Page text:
It is common for manufacturers to "highlight"
ingredients or flavours in food using words, pictures, or graphics,
such as "made with real fruit" and/or a picture of
berries. However, the Canadian Food Inspection Agency (CFIA) has
said that over-emphasizing the importance, presence, or absence of
an ingredient on packaging or advertising may mislead consumers and
run afoul of the Food and Drugs Act and the Consumer
Packaging and Labelling Act.
After almost 10 years of stakeholder consultations and drafting,
CFIA has confirmed that it will apply the rules set out in the Interim Guidelines for highlighting
ingredients, until it releases final guidelines.
The Interim Guidelines address the following scenarios:
an ingredient is substituted with an imitation (e.g., cocoa
flavoured palm oil chips for chocolate chips) but labeling suggests
the presence of the genuine ingredient
an ingredient is emphasized but similar ingredients are also
present (e.g., berries are emphasized and non-berry fruit are
present) but labeling suggests the genuine ingredient is present in
a greater quantity
a flavour or very small amount of an ingredient is added for
the purpose of flavouring but labeling suggests either the actual
ingredient, rather than flavouring, was added or the ingredient is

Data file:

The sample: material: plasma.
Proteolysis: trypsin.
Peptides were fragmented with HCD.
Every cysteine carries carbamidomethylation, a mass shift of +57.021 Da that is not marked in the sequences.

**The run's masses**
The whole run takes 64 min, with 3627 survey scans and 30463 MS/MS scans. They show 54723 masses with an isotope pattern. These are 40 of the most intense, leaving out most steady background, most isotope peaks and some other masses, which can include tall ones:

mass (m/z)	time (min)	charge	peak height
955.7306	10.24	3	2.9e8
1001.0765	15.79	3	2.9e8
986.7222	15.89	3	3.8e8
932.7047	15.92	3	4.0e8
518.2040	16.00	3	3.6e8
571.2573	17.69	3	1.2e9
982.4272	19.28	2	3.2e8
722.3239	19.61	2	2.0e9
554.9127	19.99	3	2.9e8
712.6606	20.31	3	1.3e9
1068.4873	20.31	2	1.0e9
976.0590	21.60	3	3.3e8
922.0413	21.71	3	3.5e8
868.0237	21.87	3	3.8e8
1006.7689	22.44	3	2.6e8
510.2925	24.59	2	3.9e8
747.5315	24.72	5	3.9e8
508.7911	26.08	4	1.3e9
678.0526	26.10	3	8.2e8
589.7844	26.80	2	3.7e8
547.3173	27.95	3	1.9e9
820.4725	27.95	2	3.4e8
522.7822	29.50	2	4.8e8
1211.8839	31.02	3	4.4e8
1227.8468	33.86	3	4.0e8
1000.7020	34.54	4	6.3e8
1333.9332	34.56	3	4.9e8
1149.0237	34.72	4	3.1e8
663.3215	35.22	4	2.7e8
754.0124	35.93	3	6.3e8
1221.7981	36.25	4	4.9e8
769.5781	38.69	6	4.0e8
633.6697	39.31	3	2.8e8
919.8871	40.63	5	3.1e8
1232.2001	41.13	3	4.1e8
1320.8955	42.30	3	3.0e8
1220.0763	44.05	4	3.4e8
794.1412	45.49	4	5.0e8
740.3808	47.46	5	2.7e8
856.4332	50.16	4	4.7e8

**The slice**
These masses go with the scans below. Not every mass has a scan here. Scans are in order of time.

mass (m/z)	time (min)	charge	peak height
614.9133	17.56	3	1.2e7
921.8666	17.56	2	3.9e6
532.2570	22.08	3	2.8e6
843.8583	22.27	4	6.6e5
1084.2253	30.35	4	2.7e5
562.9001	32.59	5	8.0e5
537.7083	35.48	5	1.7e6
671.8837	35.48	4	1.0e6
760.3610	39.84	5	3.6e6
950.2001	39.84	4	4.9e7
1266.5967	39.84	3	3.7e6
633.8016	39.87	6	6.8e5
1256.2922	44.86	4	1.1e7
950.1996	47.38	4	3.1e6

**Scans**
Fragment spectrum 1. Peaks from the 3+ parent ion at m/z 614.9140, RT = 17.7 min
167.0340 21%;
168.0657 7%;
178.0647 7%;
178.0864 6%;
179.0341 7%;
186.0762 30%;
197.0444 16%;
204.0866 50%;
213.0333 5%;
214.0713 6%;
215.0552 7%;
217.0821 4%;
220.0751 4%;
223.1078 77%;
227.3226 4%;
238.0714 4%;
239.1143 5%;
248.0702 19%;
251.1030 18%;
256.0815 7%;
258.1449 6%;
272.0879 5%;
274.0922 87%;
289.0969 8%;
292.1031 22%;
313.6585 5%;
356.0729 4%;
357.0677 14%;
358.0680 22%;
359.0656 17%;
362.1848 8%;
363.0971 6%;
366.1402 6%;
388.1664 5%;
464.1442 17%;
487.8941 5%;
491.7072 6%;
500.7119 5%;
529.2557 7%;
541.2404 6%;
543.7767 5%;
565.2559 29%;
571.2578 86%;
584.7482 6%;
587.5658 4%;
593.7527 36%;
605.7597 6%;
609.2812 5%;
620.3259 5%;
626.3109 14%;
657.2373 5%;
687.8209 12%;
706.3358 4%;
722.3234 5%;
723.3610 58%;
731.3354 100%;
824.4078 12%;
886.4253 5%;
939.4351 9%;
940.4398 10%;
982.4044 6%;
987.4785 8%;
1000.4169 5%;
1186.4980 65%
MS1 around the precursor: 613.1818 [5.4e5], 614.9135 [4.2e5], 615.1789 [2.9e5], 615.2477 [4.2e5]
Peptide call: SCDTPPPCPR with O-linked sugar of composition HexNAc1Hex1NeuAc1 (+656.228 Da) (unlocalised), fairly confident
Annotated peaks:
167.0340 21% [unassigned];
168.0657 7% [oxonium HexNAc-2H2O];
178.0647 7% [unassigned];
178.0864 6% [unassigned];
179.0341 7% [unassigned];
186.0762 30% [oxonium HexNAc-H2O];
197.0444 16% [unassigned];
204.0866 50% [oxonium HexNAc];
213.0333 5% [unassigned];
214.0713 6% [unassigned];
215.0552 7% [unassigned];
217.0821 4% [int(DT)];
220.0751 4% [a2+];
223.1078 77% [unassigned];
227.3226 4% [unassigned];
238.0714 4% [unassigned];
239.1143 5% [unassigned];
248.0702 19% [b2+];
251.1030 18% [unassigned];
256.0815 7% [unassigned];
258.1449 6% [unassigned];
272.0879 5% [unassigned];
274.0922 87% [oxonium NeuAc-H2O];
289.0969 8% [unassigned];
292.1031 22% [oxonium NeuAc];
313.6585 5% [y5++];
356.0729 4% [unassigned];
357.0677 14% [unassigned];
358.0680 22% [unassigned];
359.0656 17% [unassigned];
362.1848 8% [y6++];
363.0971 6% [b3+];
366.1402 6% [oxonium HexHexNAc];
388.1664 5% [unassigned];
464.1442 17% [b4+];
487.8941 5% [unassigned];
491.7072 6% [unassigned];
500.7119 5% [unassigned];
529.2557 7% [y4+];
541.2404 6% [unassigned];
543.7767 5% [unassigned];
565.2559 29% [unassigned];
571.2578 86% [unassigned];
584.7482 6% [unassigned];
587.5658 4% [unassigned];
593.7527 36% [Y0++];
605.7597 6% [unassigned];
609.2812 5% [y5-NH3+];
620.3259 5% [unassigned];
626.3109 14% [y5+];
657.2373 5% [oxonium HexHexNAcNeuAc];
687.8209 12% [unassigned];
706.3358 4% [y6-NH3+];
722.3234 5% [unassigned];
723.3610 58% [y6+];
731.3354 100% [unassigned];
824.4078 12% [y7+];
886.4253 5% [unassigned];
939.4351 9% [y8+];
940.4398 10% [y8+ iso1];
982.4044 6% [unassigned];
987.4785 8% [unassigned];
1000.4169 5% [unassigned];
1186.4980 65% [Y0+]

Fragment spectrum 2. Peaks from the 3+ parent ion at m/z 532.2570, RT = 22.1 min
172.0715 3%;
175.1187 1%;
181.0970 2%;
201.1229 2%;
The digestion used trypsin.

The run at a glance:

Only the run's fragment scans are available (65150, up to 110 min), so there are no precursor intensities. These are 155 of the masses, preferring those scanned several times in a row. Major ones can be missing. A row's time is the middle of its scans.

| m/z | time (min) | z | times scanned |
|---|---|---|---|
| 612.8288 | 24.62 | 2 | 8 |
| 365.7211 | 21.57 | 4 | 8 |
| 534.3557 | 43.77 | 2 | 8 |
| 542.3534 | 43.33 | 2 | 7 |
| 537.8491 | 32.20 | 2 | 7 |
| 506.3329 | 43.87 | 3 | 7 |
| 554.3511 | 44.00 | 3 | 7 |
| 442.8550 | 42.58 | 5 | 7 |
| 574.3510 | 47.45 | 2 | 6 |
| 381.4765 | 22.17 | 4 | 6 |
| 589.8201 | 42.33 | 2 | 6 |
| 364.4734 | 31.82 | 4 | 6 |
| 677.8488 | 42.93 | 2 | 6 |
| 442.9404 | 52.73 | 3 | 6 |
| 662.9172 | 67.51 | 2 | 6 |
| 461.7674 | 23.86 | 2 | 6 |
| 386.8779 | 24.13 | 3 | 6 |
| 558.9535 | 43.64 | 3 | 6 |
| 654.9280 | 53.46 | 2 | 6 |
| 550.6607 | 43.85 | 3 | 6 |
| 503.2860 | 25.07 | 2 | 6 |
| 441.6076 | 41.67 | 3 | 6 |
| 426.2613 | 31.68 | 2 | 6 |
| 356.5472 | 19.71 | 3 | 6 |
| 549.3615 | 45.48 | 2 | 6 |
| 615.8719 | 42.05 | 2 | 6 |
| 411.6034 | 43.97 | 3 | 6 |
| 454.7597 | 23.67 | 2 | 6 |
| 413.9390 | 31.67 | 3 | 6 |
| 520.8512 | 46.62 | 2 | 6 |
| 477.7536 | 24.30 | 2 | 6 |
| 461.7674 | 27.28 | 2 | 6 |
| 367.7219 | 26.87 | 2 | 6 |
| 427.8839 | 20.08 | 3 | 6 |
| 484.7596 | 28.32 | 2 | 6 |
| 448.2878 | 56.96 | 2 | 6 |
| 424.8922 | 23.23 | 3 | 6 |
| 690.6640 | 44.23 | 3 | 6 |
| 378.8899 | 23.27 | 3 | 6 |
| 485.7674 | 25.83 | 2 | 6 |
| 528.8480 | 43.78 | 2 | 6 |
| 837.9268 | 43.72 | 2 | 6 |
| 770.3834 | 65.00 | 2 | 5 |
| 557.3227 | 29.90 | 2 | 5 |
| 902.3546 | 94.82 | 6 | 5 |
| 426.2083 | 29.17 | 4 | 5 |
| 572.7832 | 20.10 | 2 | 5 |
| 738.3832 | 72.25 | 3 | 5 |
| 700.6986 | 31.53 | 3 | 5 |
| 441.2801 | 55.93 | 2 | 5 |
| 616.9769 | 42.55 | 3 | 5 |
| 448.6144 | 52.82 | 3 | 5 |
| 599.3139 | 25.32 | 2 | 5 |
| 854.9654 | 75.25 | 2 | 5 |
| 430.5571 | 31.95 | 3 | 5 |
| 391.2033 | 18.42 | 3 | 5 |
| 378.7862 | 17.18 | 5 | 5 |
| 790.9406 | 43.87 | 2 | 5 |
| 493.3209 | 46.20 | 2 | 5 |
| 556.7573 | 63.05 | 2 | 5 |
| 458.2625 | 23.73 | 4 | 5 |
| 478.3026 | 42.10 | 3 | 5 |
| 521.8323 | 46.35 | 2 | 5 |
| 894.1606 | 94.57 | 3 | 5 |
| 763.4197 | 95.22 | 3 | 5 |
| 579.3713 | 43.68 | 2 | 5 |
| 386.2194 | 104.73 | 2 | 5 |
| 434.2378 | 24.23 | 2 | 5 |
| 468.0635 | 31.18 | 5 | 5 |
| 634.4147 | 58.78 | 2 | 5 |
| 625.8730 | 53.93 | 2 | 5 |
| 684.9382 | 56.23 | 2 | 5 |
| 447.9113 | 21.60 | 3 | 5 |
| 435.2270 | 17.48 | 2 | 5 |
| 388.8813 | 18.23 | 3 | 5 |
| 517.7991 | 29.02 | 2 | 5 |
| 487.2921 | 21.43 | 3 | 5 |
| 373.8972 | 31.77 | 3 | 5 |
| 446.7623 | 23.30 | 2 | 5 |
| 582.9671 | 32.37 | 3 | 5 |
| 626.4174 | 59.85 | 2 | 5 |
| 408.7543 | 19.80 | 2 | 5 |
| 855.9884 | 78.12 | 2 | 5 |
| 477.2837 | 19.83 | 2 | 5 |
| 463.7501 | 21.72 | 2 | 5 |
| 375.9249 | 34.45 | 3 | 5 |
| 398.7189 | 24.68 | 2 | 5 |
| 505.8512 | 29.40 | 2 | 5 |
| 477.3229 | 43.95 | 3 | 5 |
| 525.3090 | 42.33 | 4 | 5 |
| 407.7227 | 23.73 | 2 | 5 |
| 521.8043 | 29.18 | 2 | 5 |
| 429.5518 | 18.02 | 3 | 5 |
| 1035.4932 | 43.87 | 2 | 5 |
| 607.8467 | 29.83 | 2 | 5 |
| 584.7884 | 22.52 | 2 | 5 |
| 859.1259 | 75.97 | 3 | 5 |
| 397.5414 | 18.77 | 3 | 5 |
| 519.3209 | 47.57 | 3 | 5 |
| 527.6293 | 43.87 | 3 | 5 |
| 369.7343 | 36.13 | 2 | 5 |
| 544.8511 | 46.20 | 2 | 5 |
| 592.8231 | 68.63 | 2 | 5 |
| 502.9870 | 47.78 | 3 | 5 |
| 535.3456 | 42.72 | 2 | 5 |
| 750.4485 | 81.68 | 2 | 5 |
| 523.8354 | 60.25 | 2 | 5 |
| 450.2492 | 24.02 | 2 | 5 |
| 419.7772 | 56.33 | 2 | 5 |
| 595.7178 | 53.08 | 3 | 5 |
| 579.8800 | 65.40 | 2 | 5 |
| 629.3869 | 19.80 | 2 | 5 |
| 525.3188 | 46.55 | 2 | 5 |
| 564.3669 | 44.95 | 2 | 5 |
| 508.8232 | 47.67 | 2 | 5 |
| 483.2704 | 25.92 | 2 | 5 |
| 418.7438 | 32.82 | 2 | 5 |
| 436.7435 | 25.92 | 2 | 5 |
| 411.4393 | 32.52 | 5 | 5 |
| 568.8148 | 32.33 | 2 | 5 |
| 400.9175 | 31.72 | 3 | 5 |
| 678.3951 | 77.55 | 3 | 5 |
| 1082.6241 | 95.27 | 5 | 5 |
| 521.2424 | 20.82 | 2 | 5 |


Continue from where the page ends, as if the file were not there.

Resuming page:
present in a greater quantity
The Interim Guidelines set out how to present information on the
attributes of food products without misleading about composition,
prominently displaying descriptive common names,
adding information such as percentage declarations of the
adding statements indicating the presence of similar
ingredients or additions for the purpose of flavouring, and
setting proportionate thresholds as guidance for fairly
representing highlighted ingredients.
Most significantly, when an imitation ingredient is used, the
imitation ingredient's common name must be part of the claim or
the food's common name.
The Interim Guidelines also include detailed instructions on
percentage calculation for ingredients, including calculating
percentages for concentrated or reconstituted ingredients, to
ensure consistency across the industry.
A recent Saskatchewan Court of Queen's Bench decision allowed a court-appointed receiver to sell and transfer intellectual property rights free and clear of encumbrances, finding that a license to use improvements of an invention was a contractual interest and not a property interest.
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